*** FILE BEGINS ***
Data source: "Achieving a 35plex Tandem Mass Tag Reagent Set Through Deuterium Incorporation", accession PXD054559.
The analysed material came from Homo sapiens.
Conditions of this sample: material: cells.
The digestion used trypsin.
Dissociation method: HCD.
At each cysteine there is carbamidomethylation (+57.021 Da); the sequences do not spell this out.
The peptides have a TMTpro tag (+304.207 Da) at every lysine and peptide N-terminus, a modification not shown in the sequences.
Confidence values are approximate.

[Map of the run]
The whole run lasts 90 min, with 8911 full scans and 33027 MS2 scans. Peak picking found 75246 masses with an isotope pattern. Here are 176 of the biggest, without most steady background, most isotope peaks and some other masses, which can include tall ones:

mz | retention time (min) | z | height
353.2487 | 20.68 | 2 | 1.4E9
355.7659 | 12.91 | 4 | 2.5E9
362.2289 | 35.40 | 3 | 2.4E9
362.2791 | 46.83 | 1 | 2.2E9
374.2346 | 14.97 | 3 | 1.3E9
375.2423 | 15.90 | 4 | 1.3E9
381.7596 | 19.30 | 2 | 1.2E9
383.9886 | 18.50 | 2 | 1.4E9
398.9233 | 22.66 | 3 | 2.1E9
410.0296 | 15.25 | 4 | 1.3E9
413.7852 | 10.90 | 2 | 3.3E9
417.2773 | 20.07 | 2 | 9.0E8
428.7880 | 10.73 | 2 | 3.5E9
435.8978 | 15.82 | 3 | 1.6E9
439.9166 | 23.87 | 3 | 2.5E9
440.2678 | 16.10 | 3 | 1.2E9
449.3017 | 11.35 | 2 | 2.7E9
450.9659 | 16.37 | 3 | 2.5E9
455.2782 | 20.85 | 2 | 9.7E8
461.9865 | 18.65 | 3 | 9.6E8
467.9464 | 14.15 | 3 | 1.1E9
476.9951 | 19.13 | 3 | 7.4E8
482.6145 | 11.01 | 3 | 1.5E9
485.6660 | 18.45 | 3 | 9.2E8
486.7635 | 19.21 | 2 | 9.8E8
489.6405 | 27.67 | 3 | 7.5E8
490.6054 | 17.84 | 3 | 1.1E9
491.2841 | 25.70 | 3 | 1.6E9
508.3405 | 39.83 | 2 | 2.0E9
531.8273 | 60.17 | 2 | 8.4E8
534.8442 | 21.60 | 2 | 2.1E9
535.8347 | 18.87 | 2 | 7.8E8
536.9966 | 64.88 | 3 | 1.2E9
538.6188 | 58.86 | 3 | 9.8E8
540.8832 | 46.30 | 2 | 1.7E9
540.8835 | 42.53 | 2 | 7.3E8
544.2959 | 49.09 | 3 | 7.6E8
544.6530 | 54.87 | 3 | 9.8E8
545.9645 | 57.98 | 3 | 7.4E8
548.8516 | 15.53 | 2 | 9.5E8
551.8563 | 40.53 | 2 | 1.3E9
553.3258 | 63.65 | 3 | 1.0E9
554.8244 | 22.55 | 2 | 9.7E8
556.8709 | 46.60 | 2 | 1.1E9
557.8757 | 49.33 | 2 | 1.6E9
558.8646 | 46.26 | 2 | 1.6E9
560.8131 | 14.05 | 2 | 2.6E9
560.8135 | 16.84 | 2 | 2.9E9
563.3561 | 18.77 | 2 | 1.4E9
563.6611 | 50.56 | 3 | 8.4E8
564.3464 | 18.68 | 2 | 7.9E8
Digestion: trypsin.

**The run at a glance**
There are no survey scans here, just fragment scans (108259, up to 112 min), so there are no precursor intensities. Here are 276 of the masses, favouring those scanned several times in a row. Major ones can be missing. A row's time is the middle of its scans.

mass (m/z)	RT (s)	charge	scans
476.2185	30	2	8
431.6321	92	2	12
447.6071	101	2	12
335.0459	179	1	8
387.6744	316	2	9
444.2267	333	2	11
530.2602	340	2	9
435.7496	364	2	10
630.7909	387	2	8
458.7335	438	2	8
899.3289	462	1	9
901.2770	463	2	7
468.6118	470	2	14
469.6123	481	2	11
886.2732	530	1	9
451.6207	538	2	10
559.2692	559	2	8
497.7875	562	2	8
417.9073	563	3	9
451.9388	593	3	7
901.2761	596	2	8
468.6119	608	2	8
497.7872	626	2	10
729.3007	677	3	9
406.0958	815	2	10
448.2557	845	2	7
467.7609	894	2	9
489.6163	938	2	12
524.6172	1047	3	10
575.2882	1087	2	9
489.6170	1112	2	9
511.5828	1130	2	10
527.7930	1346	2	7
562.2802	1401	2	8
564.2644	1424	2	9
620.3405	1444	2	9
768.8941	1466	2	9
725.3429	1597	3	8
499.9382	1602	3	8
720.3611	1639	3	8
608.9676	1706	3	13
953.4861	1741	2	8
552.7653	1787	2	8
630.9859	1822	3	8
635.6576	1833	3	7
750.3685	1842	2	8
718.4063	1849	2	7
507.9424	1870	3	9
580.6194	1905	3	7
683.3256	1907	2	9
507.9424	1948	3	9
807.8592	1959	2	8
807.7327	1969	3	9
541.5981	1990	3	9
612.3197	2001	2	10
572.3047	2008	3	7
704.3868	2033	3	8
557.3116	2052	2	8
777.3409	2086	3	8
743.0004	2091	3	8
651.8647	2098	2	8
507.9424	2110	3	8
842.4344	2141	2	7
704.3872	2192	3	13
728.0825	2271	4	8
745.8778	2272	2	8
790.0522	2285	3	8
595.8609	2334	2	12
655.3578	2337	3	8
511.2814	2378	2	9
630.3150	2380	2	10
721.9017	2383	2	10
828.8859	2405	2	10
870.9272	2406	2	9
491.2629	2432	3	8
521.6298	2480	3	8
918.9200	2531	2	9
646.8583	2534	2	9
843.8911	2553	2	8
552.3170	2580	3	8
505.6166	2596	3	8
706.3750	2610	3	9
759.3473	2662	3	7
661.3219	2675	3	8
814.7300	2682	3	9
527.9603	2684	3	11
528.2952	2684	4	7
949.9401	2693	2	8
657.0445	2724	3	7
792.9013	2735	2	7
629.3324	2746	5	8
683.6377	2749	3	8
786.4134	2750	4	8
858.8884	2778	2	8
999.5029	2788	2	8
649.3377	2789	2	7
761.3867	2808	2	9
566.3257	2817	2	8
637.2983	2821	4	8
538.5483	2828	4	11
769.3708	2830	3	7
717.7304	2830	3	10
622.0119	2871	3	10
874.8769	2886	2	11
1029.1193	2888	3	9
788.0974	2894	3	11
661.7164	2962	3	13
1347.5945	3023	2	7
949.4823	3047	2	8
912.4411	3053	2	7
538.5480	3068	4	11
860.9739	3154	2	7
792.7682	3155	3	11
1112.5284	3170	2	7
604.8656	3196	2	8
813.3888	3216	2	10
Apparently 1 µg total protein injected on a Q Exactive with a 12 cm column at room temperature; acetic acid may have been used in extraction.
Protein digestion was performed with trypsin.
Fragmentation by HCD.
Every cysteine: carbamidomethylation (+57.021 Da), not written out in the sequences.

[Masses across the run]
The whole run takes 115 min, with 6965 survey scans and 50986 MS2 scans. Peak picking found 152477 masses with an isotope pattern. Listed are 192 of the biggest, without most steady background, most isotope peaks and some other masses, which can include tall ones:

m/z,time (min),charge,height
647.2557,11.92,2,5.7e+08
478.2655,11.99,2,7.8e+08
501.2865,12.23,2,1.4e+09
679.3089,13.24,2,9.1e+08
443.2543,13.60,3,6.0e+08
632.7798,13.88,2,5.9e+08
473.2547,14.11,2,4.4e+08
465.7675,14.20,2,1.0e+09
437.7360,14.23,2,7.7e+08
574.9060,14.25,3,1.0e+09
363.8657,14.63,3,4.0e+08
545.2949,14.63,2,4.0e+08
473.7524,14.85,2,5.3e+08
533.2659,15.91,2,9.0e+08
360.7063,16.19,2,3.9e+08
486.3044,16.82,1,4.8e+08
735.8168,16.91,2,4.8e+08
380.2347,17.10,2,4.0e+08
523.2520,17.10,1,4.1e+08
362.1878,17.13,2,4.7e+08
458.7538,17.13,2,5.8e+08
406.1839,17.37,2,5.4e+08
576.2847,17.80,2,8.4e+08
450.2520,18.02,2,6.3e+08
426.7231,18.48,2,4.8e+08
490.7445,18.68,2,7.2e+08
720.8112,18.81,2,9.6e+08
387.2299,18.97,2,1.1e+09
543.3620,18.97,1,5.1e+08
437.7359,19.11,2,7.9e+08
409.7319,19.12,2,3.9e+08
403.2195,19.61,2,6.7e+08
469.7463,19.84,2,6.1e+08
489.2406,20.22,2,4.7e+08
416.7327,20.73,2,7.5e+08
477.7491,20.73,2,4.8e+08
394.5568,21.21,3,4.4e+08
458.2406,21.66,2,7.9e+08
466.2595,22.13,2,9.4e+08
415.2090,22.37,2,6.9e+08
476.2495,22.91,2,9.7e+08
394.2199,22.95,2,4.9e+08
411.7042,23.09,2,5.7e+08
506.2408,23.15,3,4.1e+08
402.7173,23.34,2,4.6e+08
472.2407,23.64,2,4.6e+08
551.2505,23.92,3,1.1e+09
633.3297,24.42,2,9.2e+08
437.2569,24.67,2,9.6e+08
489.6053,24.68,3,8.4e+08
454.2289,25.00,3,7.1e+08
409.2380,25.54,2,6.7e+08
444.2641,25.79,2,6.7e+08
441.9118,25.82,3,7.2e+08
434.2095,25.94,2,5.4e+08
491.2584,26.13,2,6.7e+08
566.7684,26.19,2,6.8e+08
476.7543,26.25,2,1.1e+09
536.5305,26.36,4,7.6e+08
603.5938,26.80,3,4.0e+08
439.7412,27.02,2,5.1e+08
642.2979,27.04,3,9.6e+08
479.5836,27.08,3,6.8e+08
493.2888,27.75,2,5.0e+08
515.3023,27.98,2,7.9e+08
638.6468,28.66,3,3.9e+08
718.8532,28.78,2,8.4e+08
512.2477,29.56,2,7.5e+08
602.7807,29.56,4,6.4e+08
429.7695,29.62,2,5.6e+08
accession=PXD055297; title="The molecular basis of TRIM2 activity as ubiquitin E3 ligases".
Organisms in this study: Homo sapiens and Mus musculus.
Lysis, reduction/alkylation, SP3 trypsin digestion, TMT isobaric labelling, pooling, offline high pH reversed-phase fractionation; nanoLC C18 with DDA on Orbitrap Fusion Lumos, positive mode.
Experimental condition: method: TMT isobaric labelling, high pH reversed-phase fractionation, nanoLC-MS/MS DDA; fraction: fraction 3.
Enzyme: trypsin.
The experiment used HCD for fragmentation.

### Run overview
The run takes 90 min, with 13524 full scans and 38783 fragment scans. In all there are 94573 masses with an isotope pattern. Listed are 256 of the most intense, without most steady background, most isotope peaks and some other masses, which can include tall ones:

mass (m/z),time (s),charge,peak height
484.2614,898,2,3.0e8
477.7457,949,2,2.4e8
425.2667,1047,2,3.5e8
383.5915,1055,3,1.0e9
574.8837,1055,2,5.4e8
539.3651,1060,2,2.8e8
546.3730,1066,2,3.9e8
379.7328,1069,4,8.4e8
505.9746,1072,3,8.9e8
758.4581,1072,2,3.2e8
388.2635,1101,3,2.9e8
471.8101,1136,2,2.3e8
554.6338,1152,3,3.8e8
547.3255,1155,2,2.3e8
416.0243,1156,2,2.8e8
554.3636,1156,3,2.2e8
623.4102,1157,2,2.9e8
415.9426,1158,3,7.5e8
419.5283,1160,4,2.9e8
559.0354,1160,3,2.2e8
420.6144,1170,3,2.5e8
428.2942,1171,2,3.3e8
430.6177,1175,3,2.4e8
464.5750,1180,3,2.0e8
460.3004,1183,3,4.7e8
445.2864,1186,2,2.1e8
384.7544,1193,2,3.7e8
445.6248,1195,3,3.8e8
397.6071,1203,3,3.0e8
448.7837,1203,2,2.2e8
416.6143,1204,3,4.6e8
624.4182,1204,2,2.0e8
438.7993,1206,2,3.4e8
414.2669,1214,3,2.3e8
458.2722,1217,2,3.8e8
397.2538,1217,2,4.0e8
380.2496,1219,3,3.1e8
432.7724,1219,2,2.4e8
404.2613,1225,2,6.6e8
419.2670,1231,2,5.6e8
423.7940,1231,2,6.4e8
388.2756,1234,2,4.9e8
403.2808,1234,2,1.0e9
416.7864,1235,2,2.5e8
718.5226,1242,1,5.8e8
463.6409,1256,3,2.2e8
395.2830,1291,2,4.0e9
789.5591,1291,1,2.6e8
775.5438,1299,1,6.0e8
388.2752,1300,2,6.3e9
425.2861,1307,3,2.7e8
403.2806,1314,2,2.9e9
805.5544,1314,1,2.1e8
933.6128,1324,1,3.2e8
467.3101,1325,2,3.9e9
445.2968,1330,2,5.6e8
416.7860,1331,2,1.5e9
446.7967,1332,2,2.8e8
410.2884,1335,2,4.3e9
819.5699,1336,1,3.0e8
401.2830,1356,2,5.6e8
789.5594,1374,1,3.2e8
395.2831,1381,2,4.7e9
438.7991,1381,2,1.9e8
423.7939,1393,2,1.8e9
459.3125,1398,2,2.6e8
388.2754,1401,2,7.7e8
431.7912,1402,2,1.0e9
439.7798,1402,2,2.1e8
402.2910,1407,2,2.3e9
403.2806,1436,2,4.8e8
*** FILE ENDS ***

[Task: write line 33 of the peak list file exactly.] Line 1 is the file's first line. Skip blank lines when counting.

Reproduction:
476.9951 | 19.13 | 3 | 7.4E8